Clearly, it is important to reach the correct diagnosis before starting any treatment, as orthoptic exercises cannot be used to treat all convergence anomalies, an example being secondary convergence insufficiency where the underlying medical cause needs to be managed first. All patients at base line should have a refraction carried to ensure any refractive error is appropriately corrected before any orthoptic exercises are considered. In cases were convergence or accommodative spasm are suspected, a cycloplegic refraction should be carried out. (2)
Treating primary convergence insufficiency
Convergence insufficiency can be defined as a failure to converge to 6cm or patients who fail to reach 10cm comfortably and without fatigue. The exercises or combination of exercises used depends on the extent of the convergence insufficiency. Any exercises carried out should be done with optimum refractive correction.
The mantra used when prescribing these exercises is to do them 'little but often'; classically four to five minutes at a time and three times a day, ensuring relaxation following the period of exercise. Patients should be warned that symptoms are likely to get worse in the short term before they improve. Patients should be reviewed every two weeks if possible on the premise that, if the exercises have been done well, convergence will improve quickly. The exercises need to be modified as convergence and symptoms improve such that they are less intense and perhaps done less frequently; there is a risk of overdoing the exercises therefore close supervision is required.
Two targets are required, one at near to be held by the patient and one at distance at least three metres away (Figure 2). The near target should be held close to the break point of convergence. The patient fixates on the near target ensuring binocular single vision then jumps to fixating on the distance target (for example a single letter on a VA chart if performed in the consulting room) ensuring it is single and kept clearly in focus. The patient should then jump back to fixating on the near target, again ensuring it is single and kept clearly in focus. At each distance the patient should maintain fixation with clear single vision for two to three seconds, and this should be repeated several times.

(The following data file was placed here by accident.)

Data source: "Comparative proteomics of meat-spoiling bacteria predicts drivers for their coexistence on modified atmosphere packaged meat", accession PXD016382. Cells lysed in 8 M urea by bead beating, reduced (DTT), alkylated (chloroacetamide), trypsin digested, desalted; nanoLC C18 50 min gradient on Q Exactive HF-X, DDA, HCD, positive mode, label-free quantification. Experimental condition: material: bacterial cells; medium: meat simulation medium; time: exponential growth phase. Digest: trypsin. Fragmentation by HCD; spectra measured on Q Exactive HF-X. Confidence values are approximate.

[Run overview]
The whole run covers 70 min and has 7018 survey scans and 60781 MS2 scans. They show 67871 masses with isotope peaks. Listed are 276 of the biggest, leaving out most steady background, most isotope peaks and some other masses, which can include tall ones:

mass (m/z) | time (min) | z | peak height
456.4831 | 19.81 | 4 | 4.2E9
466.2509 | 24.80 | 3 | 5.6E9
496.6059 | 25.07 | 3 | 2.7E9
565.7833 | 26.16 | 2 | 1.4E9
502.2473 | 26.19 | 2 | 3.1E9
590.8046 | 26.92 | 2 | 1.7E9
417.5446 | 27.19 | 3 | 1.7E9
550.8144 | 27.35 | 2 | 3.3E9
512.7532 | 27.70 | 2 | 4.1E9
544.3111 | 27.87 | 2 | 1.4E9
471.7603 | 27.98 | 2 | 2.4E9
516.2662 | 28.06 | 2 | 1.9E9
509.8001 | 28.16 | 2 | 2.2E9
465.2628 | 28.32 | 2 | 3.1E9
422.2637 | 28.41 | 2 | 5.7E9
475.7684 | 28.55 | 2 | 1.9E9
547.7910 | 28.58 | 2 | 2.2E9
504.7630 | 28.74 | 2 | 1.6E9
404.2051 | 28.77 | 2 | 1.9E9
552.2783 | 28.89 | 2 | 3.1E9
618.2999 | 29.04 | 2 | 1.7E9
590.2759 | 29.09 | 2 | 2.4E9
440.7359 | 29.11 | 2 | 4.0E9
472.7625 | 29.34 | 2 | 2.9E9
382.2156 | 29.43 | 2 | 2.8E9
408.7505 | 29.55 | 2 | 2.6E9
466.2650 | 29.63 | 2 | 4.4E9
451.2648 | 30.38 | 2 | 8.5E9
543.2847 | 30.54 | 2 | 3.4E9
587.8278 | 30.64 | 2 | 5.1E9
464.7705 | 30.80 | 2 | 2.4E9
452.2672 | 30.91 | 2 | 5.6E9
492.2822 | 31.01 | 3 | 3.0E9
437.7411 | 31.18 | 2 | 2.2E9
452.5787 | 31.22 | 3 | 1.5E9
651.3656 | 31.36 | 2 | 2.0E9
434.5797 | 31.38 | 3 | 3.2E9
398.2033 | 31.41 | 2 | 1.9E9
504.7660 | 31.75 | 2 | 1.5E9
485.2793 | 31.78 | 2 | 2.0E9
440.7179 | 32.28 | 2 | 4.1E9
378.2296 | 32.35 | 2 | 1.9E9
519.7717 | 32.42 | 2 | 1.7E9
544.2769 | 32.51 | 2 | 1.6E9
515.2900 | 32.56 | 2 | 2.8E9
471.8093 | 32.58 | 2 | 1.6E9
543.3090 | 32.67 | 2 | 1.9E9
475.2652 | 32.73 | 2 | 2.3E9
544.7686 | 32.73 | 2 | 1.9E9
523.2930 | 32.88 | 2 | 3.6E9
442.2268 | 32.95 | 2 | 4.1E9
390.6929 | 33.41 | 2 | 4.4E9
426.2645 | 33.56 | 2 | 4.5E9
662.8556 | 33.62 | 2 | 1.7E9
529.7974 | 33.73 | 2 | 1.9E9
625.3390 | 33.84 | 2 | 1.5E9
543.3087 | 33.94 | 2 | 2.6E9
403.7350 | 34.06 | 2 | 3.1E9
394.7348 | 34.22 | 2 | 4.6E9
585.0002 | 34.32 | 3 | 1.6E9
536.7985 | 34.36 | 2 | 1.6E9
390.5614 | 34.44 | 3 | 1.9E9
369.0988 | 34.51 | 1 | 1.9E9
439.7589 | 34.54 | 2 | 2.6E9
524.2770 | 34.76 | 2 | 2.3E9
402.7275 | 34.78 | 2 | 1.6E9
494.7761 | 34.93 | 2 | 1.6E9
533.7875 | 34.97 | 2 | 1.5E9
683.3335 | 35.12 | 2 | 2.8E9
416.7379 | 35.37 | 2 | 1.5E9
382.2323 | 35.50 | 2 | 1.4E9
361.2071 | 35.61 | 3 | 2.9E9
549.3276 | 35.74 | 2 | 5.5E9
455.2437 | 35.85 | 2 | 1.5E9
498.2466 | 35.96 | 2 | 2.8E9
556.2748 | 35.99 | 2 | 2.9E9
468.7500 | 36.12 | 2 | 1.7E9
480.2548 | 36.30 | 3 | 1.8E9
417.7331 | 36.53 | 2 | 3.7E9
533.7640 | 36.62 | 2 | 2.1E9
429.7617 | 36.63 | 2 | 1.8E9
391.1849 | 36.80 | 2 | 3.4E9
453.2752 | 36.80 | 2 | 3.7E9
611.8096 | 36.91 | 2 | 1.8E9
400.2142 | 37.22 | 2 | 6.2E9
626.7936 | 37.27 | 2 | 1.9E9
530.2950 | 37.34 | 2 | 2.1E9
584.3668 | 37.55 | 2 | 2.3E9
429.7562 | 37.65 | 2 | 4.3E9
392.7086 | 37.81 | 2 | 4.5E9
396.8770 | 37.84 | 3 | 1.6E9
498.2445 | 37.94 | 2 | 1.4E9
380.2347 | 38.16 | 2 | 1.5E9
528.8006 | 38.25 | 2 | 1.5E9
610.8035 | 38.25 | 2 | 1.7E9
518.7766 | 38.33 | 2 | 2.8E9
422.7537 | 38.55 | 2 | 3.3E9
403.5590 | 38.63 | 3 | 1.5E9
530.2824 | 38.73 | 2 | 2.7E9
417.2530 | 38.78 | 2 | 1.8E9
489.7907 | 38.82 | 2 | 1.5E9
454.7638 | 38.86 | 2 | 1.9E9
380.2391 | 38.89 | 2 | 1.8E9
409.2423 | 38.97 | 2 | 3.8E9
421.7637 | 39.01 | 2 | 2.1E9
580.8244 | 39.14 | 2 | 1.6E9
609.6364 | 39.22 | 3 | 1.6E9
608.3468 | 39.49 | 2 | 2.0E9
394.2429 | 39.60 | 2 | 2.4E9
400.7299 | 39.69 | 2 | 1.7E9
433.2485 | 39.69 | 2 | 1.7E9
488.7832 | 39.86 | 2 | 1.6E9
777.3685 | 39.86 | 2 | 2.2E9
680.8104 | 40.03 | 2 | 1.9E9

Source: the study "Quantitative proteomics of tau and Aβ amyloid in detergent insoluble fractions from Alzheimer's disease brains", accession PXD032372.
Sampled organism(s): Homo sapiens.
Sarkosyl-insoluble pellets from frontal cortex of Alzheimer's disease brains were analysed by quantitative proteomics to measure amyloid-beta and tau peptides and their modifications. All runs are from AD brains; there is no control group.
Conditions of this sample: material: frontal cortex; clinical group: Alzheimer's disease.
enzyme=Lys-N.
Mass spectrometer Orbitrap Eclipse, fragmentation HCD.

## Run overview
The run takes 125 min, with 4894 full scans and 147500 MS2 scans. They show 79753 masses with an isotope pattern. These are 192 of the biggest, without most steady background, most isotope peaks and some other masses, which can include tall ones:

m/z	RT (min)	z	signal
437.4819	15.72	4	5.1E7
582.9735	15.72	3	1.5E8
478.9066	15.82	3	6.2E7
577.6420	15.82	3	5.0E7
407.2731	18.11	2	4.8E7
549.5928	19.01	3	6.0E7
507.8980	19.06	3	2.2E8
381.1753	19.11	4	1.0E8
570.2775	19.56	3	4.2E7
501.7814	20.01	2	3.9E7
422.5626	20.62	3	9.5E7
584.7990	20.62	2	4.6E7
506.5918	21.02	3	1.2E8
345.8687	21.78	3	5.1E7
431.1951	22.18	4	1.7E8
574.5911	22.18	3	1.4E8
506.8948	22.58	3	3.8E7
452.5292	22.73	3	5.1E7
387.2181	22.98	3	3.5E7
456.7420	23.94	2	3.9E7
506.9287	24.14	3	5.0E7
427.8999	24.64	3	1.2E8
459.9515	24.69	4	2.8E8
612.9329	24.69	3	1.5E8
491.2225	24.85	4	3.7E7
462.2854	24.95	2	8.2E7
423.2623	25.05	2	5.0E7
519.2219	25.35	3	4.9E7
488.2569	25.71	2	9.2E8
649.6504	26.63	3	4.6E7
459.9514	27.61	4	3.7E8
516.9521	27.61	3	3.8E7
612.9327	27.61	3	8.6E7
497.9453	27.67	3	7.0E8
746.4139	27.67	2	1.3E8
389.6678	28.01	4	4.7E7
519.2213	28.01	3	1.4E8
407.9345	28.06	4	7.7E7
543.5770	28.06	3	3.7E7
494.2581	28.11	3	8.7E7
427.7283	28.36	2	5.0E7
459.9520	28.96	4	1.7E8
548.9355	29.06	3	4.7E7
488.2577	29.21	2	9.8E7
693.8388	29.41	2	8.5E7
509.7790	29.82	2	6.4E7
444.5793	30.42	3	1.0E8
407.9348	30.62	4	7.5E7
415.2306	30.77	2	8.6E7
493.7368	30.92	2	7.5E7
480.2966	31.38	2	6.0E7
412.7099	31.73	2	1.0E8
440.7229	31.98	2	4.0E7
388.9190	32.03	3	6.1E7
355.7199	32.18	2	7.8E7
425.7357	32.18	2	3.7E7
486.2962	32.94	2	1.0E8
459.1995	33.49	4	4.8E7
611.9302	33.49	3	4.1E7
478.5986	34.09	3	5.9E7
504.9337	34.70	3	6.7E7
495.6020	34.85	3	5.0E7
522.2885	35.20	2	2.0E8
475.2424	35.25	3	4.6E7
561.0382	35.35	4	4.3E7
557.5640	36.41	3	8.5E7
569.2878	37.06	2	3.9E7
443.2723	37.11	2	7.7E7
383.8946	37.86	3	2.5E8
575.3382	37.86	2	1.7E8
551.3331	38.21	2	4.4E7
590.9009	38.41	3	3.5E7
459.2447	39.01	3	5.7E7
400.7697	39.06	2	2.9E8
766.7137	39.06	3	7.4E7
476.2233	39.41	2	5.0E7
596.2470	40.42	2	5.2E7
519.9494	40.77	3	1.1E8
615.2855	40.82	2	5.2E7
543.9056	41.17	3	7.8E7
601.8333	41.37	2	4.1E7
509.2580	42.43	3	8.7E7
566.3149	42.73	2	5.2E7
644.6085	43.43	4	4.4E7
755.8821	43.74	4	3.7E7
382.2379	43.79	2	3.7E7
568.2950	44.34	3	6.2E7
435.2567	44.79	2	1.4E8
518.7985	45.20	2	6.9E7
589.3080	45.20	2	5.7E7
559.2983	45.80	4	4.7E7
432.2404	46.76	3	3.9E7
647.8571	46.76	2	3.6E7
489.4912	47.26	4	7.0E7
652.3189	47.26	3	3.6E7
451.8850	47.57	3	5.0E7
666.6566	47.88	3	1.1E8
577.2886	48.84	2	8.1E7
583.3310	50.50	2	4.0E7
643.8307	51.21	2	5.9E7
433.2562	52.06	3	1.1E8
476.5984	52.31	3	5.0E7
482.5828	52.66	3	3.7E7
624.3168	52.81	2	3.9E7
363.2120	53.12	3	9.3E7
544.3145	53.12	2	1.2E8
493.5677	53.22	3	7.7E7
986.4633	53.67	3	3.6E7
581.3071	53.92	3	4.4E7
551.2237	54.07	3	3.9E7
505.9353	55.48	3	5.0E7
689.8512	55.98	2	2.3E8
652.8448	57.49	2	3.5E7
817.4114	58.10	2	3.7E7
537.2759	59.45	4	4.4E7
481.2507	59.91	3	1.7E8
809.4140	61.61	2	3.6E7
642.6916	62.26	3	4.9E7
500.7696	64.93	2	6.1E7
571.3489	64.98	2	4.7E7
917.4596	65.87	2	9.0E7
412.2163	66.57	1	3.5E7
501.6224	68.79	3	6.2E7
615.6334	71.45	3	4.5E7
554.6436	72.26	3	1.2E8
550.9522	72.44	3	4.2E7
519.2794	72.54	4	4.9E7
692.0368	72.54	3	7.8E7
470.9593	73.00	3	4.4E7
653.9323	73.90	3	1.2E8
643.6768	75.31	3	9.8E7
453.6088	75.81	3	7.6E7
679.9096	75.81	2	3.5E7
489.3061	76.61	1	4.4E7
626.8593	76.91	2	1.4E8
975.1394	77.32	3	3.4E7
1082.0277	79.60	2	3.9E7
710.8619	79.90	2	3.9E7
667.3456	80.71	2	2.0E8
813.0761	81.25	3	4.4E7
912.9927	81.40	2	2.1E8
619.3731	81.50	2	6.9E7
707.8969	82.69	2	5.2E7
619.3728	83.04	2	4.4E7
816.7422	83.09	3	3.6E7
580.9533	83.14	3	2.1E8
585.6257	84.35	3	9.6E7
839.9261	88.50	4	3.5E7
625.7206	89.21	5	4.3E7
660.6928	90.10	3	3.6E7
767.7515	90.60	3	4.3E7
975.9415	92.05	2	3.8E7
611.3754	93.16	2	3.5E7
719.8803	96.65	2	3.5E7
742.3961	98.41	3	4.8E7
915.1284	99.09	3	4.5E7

Simple pen-to-nose convergence
This is also known as pencil push-up, since the tip of a pencil or pen can be used; in practice, patients are often asked to use a more detailed target such as a letter on a budgie stick instead. In either case, the patient holds the target at arm's length and while fixating on a certain aspect of this (pen/pencil tip or letter on a budgie stick), the target is steadily brought closer to the eyes, at a consistent speed. The patient must continue to fixate the target and attempt to maintain binocular single vision (Figure 3). If the patient reaches a point where single vision cannot be maintained, even with effort, the target should be slowly moved further away until single vision is achieved and then slowly moved closer once more trying to maintain single vision. At times, convergence will completely fail and the target should be taken back to the original position at arm's length and the process repeated. The patient should repeat this three to five times on average; however the exact instruction is dependent on what other exercises are also prescribed and the magnitude of the convergence insufficiency.
As such, it may be appropriate to advise the patient to do the exercises for one to two minutes, taking a five-second break between each cycle.